This time last year, we were hearing news reports in the Portland Press Herald and other local sources that residents of Maine, Massachusetts and New Hampshire were at risk for a potentially deadly disease contracted from mosquitoes. We’re not talking about the stuff we’re all too familiar with (like West Nile), though we have seen an increase in arboviruses in general.
This disease, called Eastern Equine Encephalitis (EEE), has actually been around for a while and never before resulted in human infection. That all changed last August when a man from York County ended up in the hospital complaining of suspicious symptoms, and the answer was confirmed with a blood test. Just over two hours south of Bangor, Maine, the news caused concern for many residents and local pest control – rightfully so.
Fortunately, no new cases have been reported since, but time has a funny way of making people forget. While anyone who spends even 10 minutes in our wonderful state knows just how horrible the mosquitoes can be around here, the fact that these little monsters are disease-ridden pests doesn’t register nearly as high up as the awful itch their bites create. Both the CDC and Modern Pest exterminators want to remind folks not just in Bangor, but those living in Maine, New Hampshire and Massachusetts that the threat of EEE has not disappeared.
What Are The Symptoms of EEE?
One of the issues with EEE is that the vague flu-like symptoms cause folks to delay making the trip to their doctor. Symptoms include:
- High fever (103 degrees+)
- Stiff neck and headache
- Lack of energy
- Inflammation of the brain
See what we mean? Clearly a person can’t self-diagnose inflammation of the brain, but a good indicator for this disease is how fast the other symptoms come on. If you experience any of them within 3-10 days of getting bit, play it safe and head to the doctor. The disease rapidly progresses, so it’s not uncommon for a coma to occur within a week of symptom onset. The good news is that it’s not contagious between humans and animals; the only way to contract EE is through a bite.
Now that we’ve shared the seriousness, let’s talk about ways to avoid the disease altogether.
Don’t Give Mosquitoes a Home
There are 40 different types of mosquitoes that live in the Northeast. Yes, 40 different types. Despite variety, mosquitoes are pretty homogeneous when it comes to their preferred living space. The more you do to make a hostile environment for them, the less likely they are to hang around. Use these backyard tips to keep them away:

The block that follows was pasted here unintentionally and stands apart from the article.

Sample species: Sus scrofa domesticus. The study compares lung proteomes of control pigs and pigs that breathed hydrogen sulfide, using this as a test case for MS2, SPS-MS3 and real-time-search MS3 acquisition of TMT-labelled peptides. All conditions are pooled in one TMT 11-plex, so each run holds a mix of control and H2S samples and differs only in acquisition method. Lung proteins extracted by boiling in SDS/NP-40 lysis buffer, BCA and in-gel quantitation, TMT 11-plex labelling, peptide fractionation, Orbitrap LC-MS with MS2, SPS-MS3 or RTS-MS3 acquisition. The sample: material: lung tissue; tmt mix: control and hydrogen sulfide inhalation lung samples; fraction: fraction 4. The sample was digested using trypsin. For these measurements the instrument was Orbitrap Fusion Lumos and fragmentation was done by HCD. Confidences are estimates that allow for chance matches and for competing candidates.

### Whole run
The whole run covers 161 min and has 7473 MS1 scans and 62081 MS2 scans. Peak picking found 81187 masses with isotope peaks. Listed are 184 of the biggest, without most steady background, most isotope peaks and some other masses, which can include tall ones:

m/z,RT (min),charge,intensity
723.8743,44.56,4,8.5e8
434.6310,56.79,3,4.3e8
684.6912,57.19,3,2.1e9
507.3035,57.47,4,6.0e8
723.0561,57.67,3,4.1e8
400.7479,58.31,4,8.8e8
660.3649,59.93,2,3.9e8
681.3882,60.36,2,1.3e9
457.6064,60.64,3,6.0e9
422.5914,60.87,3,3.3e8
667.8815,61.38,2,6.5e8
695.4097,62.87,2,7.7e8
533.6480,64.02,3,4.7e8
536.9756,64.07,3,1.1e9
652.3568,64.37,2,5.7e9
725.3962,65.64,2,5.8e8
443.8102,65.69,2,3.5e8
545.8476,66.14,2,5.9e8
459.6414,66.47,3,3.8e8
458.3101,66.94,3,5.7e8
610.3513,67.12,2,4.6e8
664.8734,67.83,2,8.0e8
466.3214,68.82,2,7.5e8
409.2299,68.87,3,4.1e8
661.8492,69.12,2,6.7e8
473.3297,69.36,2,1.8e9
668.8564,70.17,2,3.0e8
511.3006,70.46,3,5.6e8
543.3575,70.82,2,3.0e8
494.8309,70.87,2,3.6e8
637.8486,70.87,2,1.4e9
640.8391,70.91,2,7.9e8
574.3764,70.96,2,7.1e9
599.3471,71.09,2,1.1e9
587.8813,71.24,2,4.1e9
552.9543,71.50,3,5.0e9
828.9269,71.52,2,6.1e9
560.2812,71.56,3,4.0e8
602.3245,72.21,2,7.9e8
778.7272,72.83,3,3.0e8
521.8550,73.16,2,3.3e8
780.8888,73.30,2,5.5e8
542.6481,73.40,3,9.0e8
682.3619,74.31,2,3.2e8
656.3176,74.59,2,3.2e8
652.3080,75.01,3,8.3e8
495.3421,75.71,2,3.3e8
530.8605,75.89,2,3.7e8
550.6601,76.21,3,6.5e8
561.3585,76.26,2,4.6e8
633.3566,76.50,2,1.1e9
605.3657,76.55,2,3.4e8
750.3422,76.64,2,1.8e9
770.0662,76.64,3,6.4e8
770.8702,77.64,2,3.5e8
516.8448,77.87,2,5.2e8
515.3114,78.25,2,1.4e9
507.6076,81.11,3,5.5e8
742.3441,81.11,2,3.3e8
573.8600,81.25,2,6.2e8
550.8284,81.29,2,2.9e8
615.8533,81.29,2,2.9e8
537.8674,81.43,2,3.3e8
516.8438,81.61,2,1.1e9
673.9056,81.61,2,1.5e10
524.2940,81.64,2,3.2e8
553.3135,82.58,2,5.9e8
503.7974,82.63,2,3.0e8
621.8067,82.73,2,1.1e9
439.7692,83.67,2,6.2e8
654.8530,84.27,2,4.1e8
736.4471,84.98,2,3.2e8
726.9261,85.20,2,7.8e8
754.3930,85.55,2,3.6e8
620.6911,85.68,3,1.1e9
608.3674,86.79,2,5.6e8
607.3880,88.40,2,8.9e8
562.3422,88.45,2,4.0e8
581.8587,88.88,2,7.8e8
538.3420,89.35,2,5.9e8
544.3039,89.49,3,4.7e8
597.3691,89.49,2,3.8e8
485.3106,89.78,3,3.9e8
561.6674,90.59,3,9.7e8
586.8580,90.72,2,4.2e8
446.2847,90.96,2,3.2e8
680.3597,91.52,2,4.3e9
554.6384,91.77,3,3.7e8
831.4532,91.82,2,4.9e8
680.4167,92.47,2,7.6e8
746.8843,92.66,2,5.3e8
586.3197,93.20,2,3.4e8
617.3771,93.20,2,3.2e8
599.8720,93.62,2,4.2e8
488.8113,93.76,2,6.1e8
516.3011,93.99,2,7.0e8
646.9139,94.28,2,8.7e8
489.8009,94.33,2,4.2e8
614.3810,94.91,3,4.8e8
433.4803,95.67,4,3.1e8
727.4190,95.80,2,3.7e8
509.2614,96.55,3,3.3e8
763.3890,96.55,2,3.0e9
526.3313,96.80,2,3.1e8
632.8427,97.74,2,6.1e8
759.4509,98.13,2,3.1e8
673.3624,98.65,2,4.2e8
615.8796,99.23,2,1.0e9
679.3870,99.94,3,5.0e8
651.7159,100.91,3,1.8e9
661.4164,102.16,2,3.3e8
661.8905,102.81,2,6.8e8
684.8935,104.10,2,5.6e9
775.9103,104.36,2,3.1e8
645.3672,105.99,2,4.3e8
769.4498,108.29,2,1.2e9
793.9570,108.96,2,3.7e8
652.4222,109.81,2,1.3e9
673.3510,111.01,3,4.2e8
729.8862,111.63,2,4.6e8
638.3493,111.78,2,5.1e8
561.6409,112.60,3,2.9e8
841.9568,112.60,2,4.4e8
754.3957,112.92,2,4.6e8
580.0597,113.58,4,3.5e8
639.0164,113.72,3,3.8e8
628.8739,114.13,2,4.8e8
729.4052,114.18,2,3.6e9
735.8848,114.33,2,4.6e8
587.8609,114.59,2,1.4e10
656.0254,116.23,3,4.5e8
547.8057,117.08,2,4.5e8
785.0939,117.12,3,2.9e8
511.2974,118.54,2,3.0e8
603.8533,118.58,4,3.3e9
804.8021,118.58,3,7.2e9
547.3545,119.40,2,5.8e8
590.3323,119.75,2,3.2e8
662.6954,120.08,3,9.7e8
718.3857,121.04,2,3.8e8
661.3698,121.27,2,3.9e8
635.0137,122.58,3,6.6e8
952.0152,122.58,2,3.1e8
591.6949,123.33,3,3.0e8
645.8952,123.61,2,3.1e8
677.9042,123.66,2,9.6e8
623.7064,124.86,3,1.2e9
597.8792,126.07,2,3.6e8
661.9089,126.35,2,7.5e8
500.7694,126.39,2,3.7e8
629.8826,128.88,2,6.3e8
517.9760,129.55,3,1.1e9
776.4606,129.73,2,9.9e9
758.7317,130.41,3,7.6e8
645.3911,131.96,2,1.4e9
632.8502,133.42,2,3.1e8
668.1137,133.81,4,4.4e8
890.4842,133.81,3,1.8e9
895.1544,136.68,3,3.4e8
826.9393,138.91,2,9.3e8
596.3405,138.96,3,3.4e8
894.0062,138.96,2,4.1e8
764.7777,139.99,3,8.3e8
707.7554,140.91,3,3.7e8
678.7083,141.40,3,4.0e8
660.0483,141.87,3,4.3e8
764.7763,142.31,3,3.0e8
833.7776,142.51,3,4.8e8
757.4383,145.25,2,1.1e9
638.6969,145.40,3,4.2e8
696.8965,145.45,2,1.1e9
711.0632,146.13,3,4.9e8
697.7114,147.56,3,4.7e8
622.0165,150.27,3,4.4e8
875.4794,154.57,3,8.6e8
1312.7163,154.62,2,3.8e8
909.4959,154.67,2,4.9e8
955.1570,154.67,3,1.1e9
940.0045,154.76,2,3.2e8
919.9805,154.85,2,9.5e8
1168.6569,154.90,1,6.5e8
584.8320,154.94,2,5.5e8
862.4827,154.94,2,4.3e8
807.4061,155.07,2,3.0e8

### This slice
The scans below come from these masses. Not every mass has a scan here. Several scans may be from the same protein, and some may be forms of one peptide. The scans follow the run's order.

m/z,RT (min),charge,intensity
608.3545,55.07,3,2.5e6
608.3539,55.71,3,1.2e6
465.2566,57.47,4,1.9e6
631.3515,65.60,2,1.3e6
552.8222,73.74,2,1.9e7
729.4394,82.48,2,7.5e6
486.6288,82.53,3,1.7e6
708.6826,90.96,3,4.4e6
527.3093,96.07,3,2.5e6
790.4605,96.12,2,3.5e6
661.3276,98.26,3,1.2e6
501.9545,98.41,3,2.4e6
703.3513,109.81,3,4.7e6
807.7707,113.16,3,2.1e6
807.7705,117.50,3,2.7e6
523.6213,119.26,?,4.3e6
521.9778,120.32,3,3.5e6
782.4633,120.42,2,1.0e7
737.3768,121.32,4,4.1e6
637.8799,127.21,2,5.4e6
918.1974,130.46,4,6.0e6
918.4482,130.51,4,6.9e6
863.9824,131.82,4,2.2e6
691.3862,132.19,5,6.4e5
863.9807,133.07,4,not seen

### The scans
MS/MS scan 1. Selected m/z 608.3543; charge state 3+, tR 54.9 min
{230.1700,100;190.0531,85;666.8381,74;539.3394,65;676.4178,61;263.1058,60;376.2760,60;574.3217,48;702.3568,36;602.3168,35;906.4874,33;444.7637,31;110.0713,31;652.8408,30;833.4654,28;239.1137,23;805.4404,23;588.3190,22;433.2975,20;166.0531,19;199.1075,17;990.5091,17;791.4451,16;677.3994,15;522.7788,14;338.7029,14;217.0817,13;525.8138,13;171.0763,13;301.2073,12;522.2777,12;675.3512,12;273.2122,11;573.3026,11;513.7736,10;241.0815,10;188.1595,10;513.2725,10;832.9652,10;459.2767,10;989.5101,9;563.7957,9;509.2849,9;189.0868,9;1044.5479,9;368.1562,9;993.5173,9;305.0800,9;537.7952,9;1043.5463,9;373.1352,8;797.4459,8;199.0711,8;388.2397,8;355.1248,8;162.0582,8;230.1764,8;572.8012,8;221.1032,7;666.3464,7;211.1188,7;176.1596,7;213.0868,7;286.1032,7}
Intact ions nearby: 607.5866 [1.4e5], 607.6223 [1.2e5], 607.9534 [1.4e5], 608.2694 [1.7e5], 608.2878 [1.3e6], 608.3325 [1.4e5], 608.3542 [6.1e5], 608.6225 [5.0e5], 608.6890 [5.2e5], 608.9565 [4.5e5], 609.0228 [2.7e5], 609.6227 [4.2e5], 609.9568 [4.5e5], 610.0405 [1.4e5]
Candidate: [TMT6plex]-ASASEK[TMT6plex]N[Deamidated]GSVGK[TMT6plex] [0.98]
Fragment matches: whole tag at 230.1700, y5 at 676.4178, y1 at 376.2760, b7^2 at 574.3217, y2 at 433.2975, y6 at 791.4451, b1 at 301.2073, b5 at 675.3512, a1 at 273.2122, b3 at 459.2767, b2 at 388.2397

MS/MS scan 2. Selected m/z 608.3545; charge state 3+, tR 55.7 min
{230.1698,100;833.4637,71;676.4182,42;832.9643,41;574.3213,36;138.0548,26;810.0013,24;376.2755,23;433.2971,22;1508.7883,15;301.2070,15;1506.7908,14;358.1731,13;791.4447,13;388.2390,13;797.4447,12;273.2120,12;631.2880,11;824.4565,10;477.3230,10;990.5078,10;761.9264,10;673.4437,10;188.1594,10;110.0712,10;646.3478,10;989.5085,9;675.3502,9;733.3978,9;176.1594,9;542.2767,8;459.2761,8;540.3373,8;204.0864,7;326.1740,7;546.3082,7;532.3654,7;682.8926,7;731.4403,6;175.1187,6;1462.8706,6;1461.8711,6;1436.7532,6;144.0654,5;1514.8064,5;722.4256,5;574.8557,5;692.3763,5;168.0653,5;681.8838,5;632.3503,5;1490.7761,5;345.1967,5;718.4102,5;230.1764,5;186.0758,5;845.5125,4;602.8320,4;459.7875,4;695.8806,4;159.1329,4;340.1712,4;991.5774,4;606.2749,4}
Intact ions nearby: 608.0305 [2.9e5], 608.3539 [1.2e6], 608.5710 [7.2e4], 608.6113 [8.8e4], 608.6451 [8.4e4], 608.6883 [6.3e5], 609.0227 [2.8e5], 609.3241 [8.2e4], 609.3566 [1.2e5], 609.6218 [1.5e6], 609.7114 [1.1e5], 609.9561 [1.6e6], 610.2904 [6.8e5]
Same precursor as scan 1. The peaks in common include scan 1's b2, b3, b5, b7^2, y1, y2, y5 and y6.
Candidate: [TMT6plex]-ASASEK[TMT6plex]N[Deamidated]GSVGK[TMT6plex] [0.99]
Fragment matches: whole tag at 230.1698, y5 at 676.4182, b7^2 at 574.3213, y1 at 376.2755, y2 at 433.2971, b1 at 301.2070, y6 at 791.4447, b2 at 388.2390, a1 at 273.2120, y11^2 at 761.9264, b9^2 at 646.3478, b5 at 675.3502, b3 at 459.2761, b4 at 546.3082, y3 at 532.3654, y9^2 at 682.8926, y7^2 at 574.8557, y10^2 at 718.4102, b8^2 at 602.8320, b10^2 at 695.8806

- Get rid of every form of standing water. Buckets, tires, cans, bottles – everything. Standing water provides a breeding ground for mosquitoes.
- Have a kiddy pool? Keep it clean and drain it when you’re not using it. Better yet, flip it upside down so it doesn’t become a rainwater collector.
- Keep any fountains or water features clean, change the water frequently or install a water fountain system to create water flow.
- Clean your gutters. This is a messy task, but they love the standing water that blockages in your gutter create.
- If you have standing water in your yard, level the field. Literally. Fill it with dirt and plant grass seeds to make it last.
- Get repelling. There are citronella tiki torches, candles, and intermittent sprays available in stores across the country, even gas stations.
- Treat every area outside of your home as a breeding ground, and wear bug spray. You may be a little sticky, you may even stink a little, but you will avoid getting bitten – or sick.
When all else fails, it’s time to call in the expert exterminators.
Modern Pest to the Rescue
Bangor, ME residents (and folks in the states of NH and MA) have access to many pest control experts who all offer similar treatments for an existing mosquito problem.
But Modern Pest does things a little differently. We consider it an ongoing war against a flying foe, not only working to treat breeding grounds but eliminate them entirely. We find mosquitoes where they’re hanging out, like under foliage and in shaded damp areas – and we get them. We know that these pests are in no way beneficial to a healthy environment; it’s our job to keep you safe. All it takes is a quick call or filling out a small form for a free estimate, and you’ll be EEE free around your home all summer long.